Flow cytometry still suffers from its lack of standardization protocols to produce valid and reproducible data, which are mandatory for multicentric clinical studies. So, and as opposed to clinical chemistry analyzers, comparing flow cytometric studies often is impossible, since different homemade protocols (definition of a staining and gating strategy, a lysis system and an appropriate acquisition protocol) have been used [32]. Furthermore, flow cytometry still is noticed as a device mostly used by specialists in the field of immunology and hematology, and the continuously expanding clusters of differentiation rather expect too much of a clinician, working in a neonatal intensive care unit (NICU), worsened by the fact that access to flow cytometry on a 24/7 basis often is not easy in an NICU.

4. The “Ideal” Parameter

Using predictive marker in diagnosis of sepsis follows two main strategies: starting an antibacterial therapy as early as possible in a case of suspected sepsis and initiating therapy only in infected patients. Thus, a high sensitivity and negative predictive value of approximate 100%, and a good specificity and positive predictive value mounted 85% are recommended [33]. In addition, standardized cut-off values are crucial, making results comparable between laboratories.

A potential ideal marker for neonatology must exist against preanalytical limitations: due to the low weight of preterm infants with their extremely low blood volume, the test must able to work with minimal amount of blood. Experience has shown that reasonably and practicably blood volumes are at around 100 μL, appropriate 2–5 drops of blood. Since the sampling is often difficult (e.g., capillary, open drop by drop), a test must have low sensitivity to the technique of sample collection and thus must be biochemically stable. Ideally, serum or EDTA blood should be used so that further routine laboratory tests can be performed from the same sample. For quick decision to treat or not to treat a patient, turnaround time needs to be kept to a minimum. Further requirement to an ideal marker contribute to the ability to differentiate between viral, bacterial, and fungal infection, and monitor the course of sepsis and duration of antibiotic treatment. In addition, the parameter should predict outcome and prognosis of infected newborns. Identify children who are susceptible to sepsis even prior to clinical symptoms would be advantageous.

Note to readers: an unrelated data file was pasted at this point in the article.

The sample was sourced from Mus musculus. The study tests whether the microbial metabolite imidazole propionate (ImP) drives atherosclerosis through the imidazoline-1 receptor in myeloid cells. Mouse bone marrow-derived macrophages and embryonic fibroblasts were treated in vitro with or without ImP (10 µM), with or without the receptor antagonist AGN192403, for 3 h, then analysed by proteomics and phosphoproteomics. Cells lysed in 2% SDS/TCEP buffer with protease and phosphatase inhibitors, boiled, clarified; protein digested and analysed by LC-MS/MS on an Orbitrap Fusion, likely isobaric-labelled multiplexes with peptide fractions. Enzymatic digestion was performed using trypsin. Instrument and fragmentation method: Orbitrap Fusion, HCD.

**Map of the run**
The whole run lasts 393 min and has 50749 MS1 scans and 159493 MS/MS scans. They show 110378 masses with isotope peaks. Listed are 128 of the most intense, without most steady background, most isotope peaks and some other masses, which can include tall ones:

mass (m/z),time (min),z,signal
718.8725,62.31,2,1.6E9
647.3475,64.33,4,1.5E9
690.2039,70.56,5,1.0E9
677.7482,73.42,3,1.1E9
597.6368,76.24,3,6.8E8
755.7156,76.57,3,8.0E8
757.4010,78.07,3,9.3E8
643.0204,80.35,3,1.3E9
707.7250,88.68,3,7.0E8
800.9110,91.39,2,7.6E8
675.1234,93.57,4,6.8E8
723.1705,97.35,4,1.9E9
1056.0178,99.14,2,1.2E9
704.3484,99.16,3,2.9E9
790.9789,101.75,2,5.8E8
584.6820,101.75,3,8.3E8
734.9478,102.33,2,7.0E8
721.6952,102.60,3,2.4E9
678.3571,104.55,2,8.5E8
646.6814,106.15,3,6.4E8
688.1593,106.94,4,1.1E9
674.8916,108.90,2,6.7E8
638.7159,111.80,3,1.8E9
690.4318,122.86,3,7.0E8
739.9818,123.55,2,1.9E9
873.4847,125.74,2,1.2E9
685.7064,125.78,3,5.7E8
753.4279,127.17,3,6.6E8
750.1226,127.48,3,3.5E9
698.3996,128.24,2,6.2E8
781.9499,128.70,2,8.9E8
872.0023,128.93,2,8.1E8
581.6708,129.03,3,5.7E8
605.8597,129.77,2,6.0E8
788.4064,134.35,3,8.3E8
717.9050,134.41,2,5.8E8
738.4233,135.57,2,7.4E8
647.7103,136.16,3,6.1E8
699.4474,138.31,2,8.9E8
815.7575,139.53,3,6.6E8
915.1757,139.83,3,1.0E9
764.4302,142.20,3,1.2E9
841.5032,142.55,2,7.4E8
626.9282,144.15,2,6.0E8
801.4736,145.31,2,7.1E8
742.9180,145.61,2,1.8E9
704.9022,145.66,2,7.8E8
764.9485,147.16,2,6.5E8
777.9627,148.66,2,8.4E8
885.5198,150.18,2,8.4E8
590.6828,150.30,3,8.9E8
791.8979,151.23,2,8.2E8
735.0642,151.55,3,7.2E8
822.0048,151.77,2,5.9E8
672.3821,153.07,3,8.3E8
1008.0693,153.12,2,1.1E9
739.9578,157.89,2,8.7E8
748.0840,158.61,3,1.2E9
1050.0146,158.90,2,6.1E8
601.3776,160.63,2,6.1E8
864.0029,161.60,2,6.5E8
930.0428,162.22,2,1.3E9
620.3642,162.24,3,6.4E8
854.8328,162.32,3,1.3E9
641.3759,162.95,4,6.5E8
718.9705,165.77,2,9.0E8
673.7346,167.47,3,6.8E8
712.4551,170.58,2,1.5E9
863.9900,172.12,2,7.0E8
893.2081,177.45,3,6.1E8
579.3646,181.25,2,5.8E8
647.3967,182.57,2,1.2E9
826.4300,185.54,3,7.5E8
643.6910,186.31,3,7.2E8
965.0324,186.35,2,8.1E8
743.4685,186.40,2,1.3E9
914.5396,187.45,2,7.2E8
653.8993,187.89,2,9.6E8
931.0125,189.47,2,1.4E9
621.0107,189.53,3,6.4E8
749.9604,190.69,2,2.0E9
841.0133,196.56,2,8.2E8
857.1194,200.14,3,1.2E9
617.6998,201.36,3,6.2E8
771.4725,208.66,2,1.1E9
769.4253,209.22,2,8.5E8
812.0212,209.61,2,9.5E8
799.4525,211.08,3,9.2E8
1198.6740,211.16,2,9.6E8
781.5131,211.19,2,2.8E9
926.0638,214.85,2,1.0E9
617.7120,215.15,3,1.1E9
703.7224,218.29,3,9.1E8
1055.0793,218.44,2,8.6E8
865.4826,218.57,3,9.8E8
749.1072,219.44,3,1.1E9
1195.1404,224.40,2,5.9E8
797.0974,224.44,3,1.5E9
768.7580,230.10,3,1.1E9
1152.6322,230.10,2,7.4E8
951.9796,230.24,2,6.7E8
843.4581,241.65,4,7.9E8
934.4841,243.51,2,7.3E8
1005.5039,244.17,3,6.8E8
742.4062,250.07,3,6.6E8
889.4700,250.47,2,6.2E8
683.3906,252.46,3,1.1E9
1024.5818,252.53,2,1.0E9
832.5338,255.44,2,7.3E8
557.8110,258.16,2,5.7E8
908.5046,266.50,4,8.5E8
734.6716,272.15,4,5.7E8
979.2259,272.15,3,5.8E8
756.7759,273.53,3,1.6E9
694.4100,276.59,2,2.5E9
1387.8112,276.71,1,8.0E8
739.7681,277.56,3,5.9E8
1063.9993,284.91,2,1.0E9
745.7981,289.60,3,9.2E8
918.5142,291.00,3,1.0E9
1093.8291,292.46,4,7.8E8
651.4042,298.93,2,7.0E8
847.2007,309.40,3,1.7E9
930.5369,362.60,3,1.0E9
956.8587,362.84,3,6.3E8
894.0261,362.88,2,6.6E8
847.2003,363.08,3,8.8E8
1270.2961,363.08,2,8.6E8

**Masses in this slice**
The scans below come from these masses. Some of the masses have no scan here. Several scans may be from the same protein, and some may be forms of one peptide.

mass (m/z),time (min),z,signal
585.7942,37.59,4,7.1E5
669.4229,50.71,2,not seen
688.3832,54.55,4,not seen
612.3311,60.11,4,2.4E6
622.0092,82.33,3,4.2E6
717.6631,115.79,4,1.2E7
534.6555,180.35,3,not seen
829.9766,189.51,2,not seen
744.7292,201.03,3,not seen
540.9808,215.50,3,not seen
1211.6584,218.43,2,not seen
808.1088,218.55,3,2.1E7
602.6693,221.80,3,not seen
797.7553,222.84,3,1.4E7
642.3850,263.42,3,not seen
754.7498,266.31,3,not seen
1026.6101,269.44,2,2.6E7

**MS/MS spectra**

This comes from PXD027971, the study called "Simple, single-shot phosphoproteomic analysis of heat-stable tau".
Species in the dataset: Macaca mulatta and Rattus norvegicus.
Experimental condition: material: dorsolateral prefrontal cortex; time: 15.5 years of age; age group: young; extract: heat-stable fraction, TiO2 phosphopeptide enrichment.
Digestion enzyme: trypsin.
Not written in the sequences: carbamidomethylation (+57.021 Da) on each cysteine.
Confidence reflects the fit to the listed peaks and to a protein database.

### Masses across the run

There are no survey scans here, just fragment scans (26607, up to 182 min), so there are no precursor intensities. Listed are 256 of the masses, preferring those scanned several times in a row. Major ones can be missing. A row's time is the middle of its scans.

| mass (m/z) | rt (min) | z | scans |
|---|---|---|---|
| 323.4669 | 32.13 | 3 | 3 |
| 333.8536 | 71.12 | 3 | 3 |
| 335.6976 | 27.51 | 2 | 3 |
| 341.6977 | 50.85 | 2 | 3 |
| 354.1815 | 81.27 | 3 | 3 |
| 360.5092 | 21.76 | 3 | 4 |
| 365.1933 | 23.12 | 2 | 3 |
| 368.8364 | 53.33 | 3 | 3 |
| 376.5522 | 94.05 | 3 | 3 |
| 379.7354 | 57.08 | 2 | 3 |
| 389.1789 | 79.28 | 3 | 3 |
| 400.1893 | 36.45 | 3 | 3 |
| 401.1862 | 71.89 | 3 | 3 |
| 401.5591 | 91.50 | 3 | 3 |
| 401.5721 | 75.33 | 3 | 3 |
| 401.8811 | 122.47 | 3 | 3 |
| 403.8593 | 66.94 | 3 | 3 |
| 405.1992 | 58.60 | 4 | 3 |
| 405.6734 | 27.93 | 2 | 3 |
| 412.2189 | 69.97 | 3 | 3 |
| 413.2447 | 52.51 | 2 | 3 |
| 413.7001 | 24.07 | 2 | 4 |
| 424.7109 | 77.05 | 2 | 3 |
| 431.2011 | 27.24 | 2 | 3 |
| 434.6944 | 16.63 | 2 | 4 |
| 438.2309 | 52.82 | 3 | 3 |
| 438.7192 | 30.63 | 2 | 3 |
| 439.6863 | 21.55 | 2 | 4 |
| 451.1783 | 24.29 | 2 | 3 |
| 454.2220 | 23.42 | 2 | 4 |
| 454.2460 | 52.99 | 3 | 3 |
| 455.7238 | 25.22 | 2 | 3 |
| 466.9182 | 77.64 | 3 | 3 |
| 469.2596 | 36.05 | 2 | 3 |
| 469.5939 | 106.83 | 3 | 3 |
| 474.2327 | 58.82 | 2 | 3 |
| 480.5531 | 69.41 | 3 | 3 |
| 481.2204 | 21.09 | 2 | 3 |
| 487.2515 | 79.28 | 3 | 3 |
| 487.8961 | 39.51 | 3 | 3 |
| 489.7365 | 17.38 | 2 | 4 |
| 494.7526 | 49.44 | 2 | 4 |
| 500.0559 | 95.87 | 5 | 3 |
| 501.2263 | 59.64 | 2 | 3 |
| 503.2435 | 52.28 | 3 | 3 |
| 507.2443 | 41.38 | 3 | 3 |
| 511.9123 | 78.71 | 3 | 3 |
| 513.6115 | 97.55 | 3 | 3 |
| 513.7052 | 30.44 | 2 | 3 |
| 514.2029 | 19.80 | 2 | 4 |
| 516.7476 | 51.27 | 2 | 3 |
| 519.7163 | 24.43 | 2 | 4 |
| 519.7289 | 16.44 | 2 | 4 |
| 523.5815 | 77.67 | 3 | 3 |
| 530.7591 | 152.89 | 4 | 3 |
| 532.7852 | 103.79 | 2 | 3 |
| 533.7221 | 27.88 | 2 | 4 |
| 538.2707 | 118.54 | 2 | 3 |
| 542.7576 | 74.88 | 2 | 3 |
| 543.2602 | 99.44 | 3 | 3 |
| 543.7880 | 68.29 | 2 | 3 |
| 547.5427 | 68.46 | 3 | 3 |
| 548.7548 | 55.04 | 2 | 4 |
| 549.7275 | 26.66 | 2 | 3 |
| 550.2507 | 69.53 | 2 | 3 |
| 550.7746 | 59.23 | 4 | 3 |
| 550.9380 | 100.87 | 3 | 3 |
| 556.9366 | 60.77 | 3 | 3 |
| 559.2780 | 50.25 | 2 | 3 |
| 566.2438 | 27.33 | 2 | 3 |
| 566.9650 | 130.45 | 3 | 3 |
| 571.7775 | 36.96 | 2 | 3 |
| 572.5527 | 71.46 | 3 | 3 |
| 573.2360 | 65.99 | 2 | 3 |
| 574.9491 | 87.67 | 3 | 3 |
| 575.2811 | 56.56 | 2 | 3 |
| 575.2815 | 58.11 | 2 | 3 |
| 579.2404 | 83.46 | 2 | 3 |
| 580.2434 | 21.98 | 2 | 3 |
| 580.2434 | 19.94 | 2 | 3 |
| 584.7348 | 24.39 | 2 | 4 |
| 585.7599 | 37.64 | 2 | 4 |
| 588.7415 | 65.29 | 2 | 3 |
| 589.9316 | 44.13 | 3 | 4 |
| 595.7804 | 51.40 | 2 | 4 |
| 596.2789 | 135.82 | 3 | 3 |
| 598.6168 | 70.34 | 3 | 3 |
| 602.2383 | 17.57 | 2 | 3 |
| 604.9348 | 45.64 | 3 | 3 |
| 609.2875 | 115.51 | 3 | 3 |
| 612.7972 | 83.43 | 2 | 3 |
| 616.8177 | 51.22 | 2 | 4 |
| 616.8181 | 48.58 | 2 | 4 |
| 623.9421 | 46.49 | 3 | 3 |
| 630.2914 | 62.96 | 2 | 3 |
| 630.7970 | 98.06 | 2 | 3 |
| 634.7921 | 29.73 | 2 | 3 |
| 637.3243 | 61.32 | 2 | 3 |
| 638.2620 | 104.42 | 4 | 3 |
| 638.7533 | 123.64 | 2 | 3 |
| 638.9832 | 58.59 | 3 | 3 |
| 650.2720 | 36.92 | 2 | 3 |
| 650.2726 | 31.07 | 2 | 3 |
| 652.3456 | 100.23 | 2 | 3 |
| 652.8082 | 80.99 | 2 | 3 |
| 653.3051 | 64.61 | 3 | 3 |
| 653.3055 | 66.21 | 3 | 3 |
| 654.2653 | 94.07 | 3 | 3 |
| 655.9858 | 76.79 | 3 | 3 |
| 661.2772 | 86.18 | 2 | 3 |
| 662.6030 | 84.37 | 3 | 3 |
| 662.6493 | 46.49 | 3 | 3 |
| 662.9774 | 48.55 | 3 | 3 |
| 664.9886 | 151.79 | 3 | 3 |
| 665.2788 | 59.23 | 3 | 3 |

The technical process of measurement needs to be performed easily (most suitable fully automated) in a routine laboratory or even by point-of-care at 24/7 availability, by nonspecial trained staff, with a minimum of preparation and working time, and at low costs.

5. Cell Surface Markers

A number of cell surface markers have been studied and seem eligible for diagnostic use: a Pubmed search was performed with the keywords “neonatal sepsis” + “CD64”, or “CD11b”, or “HLA-DR”; studies since 2002 were accepted. Most studies show weak or even a lack of differentiation of gestational age, birth weight, and/or onset of sepsis, respectively, and thus, were excluded.

In the end, we included 5 of 16 studies for reviewing and estimating sensitivity, specificity, positive, and negative predictive values of CD64 and 4/5 for CD11b (Table 1).

SensitivitySpecificityPPVNPVPatients’ characteristics/commentsReference

EONSCD6496817197 , term[21]
10086100 , VLBW, LBW, term[22]
CD11b100100 , 29–40 wga[23]
CRP81564885 , term[21]
CRP + CD6497716398[21]

LONSCD6495888097 , VLBW[18]
7596 , VLBW, LBW, term[22]
91838391 ; >30 wga[17]
70625973 , preterm[24]
CD11b70725086 , VLBW[18]
7510010086 , 27–38 wga[25]
8610010068 , term[26]
IL-678928191 , VLBW[18]
CRP9833350 ; >30 wga[17]
65999687 , VLBW[18]
CRP + CD6410066 ; >30 wga[17]
1008090100 , VLBW[18]
CRP + CD11b9999 , 27–38 wga[25]

5.1. CD64